The advertisement calls of males from three Microhyla species were recorded in the Jiulongshan National Nature Reserve (28.37°N, 118.90°E), in April and May 2017–2018. Males of M. fissipes and M. heymonsi were captured in the same six paddy fields, while males of M. beilunensis were captured from four paddy fields adjacent to those of other two species. Each frog was individually placed in a lidded, transparent, plastic cage (20 cm × 10 cm × 10 cm) and the cage was then placed on the ridge of the paddy field, where the frogs were initially collected. After placing the cage for 10 min, the call of each male was recorded for at least 1 min at 20:00–22:00 h, using a Sony IC recorder (ICD-SX1000) with an internal microphone, placed at 0.5 m from the cage, with a sampling frequency resolution of 44,100 Hz and 16-bit resolution. Thereafter, the SVL was measured using a digital Mitutoyo caliper (±0.1 mm). A total of 1,328 valid advertisement calls were recorded successfully, from the 45 males (17 M. beilunensis, 13 M. fissipes and 15 M. heymonsi), across all three species (444 calls of M. beilunensis, 475 calls of M. fissipes and 409 calls of M. heymonsi). We also recorded the ambient air temperature during the experiment, using the UNI-T digital thermometer (UT325). The air temperature during the experiment ranged between 16.8 °C and 18.2 °C (for M. beilunensis) and between 16.3 °C and 19.8 °C (for M. fissipes and M. heymonsi). After recording, all individuals were released.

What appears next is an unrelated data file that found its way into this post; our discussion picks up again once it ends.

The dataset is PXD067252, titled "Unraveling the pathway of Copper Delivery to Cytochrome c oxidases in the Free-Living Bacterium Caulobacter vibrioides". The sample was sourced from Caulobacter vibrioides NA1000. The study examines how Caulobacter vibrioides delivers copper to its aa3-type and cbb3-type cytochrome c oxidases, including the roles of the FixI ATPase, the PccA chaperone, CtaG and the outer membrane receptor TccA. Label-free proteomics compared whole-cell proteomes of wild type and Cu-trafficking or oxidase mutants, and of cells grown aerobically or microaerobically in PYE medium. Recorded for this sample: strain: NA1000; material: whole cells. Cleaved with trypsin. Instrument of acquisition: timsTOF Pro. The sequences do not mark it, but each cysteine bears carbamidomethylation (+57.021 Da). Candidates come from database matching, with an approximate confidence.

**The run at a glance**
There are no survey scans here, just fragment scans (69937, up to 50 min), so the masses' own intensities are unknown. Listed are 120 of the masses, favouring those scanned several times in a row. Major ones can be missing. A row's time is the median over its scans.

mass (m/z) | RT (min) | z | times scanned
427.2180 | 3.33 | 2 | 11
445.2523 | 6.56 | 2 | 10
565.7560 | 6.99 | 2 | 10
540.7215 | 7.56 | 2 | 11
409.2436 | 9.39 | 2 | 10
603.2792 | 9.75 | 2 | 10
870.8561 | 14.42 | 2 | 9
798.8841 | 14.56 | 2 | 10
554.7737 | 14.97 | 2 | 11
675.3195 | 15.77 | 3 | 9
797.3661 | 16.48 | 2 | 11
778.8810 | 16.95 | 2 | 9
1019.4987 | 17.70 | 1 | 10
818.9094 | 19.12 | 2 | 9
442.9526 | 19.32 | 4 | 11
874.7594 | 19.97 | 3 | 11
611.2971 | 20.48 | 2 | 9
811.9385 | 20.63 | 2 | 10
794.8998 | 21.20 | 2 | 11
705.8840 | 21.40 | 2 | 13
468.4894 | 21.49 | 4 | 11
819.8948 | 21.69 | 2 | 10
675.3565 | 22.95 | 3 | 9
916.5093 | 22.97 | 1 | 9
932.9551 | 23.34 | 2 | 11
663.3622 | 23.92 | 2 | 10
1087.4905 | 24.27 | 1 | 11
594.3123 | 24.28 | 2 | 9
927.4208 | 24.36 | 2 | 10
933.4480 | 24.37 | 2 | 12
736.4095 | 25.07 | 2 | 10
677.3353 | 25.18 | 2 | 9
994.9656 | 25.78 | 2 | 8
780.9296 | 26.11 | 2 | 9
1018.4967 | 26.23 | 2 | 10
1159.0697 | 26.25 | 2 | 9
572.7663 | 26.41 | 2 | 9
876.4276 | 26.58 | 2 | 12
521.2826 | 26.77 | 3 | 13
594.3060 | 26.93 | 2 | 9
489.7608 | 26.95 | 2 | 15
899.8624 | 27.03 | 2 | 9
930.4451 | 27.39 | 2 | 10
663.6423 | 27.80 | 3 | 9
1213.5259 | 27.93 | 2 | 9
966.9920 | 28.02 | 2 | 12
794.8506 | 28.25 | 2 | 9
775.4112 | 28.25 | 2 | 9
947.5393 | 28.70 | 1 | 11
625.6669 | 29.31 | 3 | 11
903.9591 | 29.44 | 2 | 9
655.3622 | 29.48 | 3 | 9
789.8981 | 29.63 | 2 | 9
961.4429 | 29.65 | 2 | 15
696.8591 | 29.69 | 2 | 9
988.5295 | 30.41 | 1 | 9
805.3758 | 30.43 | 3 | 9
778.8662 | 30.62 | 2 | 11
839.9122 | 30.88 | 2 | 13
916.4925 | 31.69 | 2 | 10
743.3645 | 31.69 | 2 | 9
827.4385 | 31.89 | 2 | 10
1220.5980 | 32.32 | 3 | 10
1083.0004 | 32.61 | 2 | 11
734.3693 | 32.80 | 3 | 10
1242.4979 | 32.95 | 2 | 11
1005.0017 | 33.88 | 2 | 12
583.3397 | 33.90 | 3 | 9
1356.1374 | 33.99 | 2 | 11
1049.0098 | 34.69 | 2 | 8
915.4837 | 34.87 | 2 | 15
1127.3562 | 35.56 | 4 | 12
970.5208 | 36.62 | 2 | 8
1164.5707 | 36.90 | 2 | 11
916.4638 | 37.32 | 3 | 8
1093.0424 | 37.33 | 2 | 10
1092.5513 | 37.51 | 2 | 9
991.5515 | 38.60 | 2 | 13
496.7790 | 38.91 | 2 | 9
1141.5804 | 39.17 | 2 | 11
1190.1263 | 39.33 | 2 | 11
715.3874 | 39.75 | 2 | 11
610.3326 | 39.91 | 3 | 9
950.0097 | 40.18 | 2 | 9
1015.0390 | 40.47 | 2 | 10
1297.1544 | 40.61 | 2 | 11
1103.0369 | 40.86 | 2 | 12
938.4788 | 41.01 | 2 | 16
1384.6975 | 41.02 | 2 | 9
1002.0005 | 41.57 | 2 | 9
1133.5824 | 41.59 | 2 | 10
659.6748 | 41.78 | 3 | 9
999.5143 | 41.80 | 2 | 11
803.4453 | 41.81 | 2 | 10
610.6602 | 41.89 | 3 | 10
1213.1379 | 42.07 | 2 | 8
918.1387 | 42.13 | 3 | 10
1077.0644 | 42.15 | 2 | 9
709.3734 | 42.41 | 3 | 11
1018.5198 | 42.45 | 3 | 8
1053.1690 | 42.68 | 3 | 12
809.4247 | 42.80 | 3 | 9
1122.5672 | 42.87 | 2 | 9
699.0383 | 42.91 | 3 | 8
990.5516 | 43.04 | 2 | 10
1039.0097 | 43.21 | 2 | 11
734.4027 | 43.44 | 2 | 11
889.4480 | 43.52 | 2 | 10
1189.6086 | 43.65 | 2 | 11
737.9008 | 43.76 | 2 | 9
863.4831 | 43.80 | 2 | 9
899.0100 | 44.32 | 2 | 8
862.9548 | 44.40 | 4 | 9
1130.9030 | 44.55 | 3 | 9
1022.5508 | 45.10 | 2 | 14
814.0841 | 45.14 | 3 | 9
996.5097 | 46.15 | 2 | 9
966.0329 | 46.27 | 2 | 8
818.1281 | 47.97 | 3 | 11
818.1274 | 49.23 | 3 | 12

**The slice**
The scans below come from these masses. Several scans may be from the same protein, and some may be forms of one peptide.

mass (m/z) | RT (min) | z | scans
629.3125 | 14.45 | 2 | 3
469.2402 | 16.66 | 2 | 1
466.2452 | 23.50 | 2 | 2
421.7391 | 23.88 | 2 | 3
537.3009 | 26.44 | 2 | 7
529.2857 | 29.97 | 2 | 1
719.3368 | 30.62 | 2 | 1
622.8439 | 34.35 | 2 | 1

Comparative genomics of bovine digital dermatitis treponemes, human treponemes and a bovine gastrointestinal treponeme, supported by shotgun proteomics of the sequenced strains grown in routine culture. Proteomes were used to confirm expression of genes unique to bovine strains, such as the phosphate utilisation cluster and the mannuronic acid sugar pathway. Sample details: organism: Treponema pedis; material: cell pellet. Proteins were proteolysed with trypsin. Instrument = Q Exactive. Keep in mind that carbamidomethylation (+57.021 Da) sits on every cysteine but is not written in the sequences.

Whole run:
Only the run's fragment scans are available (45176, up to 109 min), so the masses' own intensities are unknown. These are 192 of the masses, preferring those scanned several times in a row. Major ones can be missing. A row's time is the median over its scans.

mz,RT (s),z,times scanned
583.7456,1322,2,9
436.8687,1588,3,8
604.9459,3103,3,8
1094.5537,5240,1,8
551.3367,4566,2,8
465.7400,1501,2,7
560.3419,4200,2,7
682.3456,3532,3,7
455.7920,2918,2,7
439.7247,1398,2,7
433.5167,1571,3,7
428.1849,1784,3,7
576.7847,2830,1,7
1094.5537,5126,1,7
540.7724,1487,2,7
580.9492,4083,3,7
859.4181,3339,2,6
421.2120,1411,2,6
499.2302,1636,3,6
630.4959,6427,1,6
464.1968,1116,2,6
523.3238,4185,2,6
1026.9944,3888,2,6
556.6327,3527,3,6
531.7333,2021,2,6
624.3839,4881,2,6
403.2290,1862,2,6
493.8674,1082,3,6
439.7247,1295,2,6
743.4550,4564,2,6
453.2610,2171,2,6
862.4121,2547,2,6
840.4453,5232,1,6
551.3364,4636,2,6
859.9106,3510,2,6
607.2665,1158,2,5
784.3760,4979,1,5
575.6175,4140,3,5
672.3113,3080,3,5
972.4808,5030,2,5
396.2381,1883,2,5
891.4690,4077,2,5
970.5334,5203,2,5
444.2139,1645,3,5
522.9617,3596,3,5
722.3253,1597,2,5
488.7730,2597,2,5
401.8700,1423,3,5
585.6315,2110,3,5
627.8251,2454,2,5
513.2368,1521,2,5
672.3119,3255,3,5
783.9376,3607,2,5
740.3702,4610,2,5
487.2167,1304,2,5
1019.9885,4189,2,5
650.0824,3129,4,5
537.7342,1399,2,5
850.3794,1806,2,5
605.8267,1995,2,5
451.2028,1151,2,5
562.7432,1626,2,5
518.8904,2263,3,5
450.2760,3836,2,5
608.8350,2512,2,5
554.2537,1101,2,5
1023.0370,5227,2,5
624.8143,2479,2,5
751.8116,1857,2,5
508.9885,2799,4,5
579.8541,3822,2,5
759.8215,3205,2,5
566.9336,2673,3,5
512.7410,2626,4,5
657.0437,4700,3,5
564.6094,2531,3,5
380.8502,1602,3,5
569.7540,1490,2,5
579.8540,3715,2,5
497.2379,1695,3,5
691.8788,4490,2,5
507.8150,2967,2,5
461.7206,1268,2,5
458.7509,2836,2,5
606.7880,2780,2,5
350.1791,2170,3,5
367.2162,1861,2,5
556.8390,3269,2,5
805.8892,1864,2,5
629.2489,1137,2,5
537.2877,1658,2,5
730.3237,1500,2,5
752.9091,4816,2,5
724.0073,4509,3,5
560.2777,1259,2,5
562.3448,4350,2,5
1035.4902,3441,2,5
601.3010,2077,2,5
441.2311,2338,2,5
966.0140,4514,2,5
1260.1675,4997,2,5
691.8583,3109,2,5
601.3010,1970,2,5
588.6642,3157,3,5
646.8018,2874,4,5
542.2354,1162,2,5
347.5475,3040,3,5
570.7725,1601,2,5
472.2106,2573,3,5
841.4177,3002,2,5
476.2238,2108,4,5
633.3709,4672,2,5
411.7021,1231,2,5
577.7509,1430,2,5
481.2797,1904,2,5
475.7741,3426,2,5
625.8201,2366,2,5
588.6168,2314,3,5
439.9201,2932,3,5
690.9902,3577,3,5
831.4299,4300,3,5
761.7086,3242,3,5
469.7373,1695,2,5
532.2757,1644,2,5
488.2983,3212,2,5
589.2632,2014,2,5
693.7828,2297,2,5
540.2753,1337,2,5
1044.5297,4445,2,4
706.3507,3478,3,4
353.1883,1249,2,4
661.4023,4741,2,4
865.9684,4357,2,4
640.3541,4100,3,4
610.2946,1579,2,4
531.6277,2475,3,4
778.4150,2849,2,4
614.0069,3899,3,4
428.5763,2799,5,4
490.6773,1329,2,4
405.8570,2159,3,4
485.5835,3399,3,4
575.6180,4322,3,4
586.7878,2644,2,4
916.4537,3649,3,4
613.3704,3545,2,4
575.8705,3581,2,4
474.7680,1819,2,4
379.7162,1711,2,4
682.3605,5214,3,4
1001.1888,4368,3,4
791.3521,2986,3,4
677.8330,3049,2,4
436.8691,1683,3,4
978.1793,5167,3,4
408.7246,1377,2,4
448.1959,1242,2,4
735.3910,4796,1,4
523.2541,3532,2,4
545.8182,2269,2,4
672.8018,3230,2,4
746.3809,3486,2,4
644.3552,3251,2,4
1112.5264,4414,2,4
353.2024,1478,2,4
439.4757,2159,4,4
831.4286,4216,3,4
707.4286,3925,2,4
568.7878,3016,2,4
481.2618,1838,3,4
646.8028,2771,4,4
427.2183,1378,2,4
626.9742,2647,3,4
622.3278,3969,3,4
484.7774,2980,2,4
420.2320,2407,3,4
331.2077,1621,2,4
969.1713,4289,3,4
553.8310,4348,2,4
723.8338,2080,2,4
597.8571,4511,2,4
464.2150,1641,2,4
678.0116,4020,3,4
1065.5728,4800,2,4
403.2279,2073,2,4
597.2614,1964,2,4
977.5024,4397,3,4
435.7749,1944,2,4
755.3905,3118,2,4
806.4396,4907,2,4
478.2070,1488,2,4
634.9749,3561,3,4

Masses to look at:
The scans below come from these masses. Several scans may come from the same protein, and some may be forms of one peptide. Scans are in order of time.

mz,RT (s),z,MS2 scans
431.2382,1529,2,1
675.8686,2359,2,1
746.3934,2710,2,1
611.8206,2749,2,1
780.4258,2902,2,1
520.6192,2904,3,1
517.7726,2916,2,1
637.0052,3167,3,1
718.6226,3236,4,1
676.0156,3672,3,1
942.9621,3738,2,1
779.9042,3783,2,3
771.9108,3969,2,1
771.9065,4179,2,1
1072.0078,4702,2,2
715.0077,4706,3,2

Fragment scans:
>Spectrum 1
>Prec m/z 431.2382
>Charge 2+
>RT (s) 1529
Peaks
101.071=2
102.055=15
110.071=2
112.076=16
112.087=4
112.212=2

Recordings were transferred from the recording device to PC with Cool Edit Pro 2.1. Then, background noise was reduced by 20 dB (FFT = 1,024 points) in the noise reduction module and files were saved in the “.wav” format. Advertisement calls were analyzed using Praat 6.0.49 (Boersma & Weenink, 2019) at a sampling frequency resolution of 44,100 Hz and 16-bit resolution. The temporal and spectral structures of the calls were analyzed using 10 variables: CD, call interval (CI), NP, pulses rate of the call (PR), call intensity (CIT), DF and the frequency of the first to fourth formants (F1, F2, F3 and F4).